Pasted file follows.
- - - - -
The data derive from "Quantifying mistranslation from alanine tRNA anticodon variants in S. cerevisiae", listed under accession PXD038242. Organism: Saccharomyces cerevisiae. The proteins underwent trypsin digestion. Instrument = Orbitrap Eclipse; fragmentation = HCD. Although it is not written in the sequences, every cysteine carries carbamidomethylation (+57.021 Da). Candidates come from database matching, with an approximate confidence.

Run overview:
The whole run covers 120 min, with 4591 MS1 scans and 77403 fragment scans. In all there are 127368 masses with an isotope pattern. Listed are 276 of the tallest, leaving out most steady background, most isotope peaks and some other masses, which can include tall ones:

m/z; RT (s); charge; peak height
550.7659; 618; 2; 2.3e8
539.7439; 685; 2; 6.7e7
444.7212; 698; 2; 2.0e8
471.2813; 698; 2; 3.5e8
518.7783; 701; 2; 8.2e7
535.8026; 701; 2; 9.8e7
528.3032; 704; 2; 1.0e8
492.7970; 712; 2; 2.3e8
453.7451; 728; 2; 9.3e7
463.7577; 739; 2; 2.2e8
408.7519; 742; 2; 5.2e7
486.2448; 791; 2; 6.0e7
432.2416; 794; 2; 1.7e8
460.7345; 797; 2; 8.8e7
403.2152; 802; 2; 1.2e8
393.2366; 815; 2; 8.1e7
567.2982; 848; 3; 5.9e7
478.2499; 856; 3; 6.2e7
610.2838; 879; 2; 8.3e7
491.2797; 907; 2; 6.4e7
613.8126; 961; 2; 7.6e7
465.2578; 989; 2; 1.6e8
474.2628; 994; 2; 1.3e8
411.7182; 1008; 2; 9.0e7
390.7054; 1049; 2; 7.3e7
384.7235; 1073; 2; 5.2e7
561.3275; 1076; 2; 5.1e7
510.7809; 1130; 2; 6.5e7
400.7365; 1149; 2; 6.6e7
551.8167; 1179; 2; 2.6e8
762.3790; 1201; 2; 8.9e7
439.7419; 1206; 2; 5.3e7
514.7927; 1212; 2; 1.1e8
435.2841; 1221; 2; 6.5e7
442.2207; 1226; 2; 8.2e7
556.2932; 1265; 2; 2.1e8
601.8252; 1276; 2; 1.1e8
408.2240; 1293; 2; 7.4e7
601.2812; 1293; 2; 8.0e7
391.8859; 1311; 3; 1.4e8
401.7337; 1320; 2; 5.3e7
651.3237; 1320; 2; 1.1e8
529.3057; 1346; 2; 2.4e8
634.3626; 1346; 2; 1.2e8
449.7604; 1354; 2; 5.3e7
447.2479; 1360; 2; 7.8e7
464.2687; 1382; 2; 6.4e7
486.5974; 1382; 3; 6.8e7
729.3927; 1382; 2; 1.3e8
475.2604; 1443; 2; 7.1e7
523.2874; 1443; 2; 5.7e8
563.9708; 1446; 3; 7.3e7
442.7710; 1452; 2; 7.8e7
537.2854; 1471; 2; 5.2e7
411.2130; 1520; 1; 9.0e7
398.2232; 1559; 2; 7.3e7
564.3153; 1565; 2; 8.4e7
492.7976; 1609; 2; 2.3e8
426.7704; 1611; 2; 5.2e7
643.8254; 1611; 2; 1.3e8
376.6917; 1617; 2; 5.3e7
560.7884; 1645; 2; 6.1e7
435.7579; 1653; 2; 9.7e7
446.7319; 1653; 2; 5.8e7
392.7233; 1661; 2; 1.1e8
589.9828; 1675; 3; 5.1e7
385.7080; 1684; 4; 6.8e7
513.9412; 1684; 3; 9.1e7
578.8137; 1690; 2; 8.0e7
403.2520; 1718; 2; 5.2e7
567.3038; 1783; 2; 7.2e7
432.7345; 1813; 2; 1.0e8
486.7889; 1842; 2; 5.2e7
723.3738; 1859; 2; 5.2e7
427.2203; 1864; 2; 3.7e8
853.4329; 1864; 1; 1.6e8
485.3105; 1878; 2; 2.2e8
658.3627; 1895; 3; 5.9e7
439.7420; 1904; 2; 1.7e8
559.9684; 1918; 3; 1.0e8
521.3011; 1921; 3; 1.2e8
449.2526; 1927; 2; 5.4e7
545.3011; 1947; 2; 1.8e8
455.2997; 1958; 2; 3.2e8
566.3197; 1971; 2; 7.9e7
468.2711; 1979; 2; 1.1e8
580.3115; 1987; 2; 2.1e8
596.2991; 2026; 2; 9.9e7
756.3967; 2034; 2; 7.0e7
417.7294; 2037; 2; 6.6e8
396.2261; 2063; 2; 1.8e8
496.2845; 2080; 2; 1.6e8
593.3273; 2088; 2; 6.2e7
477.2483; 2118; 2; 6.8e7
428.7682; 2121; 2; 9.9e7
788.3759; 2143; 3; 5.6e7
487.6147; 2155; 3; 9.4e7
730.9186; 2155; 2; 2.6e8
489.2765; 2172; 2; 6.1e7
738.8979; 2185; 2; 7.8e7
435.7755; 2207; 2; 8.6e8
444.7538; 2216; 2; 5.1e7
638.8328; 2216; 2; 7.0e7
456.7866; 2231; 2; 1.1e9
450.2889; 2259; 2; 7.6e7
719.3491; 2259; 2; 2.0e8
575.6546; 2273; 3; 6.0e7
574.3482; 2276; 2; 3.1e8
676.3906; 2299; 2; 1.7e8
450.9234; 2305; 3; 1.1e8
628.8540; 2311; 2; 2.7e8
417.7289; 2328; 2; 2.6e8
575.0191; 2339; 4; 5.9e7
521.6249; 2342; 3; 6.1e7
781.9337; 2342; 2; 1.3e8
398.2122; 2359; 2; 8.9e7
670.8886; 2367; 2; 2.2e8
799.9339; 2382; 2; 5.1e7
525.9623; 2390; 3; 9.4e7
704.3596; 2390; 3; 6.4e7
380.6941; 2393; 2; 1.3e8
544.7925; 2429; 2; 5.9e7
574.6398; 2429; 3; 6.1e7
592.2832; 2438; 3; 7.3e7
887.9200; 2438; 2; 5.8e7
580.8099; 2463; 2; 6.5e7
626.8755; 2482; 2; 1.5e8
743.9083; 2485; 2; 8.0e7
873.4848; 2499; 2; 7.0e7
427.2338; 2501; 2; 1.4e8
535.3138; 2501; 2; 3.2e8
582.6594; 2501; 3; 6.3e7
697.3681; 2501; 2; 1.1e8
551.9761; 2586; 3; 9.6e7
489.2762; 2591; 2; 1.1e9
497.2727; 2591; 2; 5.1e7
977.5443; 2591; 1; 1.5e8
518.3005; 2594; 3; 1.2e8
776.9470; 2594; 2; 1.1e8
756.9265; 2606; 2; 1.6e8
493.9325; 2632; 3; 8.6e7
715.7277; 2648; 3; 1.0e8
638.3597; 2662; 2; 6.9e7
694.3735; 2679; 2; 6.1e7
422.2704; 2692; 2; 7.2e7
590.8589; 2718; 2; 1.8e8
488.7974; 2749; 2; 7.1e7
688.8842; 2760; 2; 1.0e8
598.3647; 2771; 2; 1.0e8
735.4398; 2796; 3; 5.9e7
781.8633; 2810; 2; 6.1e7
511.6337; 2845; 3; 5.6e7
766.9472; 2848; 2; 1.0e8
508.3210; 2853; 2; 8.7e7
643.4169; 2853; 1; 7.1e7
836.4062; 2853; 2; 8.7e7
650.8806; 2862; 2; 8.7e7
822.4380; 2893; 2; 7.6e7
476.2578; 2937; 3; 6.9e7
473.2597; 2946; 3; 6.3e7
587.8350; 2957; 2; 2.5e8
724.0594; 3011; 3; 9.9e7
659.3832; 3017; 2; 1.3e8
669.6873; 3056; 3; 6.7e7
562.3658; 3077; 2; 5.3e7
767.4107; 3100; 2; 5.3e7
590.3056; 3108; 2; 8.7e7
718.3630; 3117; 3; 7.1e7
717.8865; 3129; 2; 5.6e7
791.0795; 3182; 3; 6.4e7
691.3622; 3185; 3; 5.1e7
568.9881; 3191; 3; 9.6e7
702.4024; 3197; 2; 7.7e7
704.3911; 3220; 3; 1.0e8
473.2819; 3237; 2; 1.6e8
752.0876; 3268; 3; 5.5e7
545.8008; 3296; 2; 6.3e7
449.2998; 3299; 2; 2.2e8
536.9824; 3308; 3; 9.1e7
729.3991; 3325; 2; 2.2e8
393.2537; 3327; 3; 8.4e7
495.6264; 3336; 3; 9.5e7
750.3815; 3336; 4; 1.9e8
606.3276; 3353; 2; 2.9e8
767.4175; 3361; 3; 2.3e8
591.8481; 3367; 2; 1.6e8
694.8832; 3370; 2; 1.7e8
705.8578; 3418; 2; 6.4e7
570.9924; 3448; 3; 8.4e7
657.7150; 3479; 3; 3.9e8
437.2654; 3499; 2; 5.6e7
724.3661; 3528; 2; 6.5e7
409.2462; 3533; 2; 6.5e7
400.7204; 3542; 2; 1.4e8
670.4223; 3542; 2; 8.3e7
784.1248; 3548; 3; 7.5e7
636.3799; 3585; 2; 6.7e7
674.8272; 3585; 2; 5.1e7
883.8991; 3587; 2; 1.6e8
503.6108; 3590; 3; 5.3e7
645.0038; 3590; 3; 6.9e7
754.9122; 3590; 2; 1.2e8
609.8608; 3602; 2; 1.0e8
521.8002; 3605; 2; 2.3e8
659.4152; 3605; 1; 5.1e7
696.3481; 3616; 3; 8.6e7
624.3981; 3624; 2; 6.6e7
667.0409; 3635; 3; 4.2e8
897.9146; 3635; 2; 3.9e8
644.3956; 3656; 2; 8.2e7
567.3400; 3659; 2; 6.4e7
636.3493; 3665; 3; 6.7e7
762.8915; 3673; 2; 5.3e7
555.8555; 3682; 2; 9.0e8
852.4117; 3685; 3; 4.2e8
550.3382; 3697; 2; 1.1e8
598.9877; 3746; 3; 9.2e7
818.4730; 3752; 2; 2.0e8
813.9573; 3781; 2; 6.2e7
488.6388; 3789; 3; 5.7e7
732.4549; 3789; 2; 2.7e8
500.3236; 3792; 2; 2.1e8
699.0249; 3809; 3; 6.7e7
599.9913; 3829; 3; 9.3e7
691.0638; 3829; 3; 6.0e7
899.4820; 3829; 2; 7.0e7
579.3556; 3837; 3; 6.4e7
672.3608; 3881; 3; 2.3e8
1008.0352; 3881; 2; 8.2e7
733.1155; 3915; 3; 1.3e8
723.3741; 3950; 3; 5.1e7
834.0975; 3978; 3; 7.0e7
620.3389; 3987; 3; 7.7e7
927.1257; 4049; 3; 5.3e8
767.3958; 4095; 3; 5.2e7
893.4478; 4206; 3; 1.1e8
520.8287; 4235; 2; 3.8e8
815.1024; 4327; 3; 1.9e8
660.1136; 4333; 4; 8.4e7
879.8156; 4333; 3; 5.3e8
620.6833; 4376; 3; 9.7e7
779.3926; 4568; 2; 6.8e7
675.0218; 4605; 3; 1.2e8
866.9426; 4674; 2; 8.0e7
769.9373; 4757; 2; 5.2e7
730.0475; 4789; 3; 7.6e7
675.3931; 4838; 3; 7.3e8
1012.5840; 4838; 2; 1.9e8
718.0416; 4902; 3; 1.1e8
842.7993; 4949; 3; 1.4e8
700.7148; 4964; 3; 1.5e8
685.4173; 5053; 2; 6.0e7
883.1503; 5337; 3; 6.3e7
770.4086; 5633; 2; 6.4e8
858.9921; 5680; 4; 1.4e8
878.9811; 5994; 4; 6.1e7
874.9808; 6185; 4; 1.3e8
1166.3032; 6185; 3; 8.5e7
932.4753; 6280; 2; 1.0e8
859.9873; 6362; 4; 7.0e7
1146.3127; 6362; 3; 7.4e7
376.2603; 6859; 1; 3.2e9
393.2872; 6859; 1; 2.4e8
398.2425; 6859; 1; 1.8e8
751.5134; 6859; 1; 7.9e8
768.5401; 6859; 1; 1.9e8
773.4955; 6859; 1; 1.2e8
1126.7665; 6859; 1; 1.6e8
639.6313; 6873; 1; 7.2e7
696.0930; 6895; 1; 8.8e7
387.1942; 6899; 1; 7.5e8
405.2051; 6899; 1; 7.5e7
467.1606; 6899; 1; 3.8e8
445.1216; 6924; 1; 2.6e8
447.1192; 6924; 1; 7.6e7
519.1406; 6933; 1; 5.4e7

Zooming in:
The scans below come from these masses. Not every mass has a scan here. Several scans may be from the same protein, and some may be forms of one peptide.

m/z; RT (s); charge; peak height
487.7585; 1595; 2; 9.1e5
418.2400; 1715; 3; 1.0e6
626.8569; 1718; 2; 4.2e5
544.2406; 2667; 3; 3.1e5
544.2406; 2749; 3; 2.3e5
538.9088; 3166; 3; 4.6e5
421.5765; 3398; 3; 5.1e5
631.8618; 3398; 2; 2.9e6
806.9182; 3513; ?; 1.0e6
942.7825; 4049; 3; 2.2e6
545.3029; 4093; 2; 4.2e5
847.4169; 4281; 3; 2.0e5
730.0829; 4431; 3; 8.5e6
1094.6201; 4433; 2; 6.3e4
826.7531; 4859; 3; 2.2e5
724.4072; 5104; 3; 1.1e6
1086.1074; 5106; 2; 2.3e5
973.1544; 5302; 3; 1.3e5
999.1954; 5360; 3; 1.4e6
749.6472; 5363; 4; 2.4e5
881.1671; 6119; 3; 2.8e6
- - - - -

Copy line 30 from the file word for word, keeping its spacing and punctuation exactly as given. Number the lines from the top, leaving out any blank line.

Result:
384.7235; 1073; 2; 5.2e7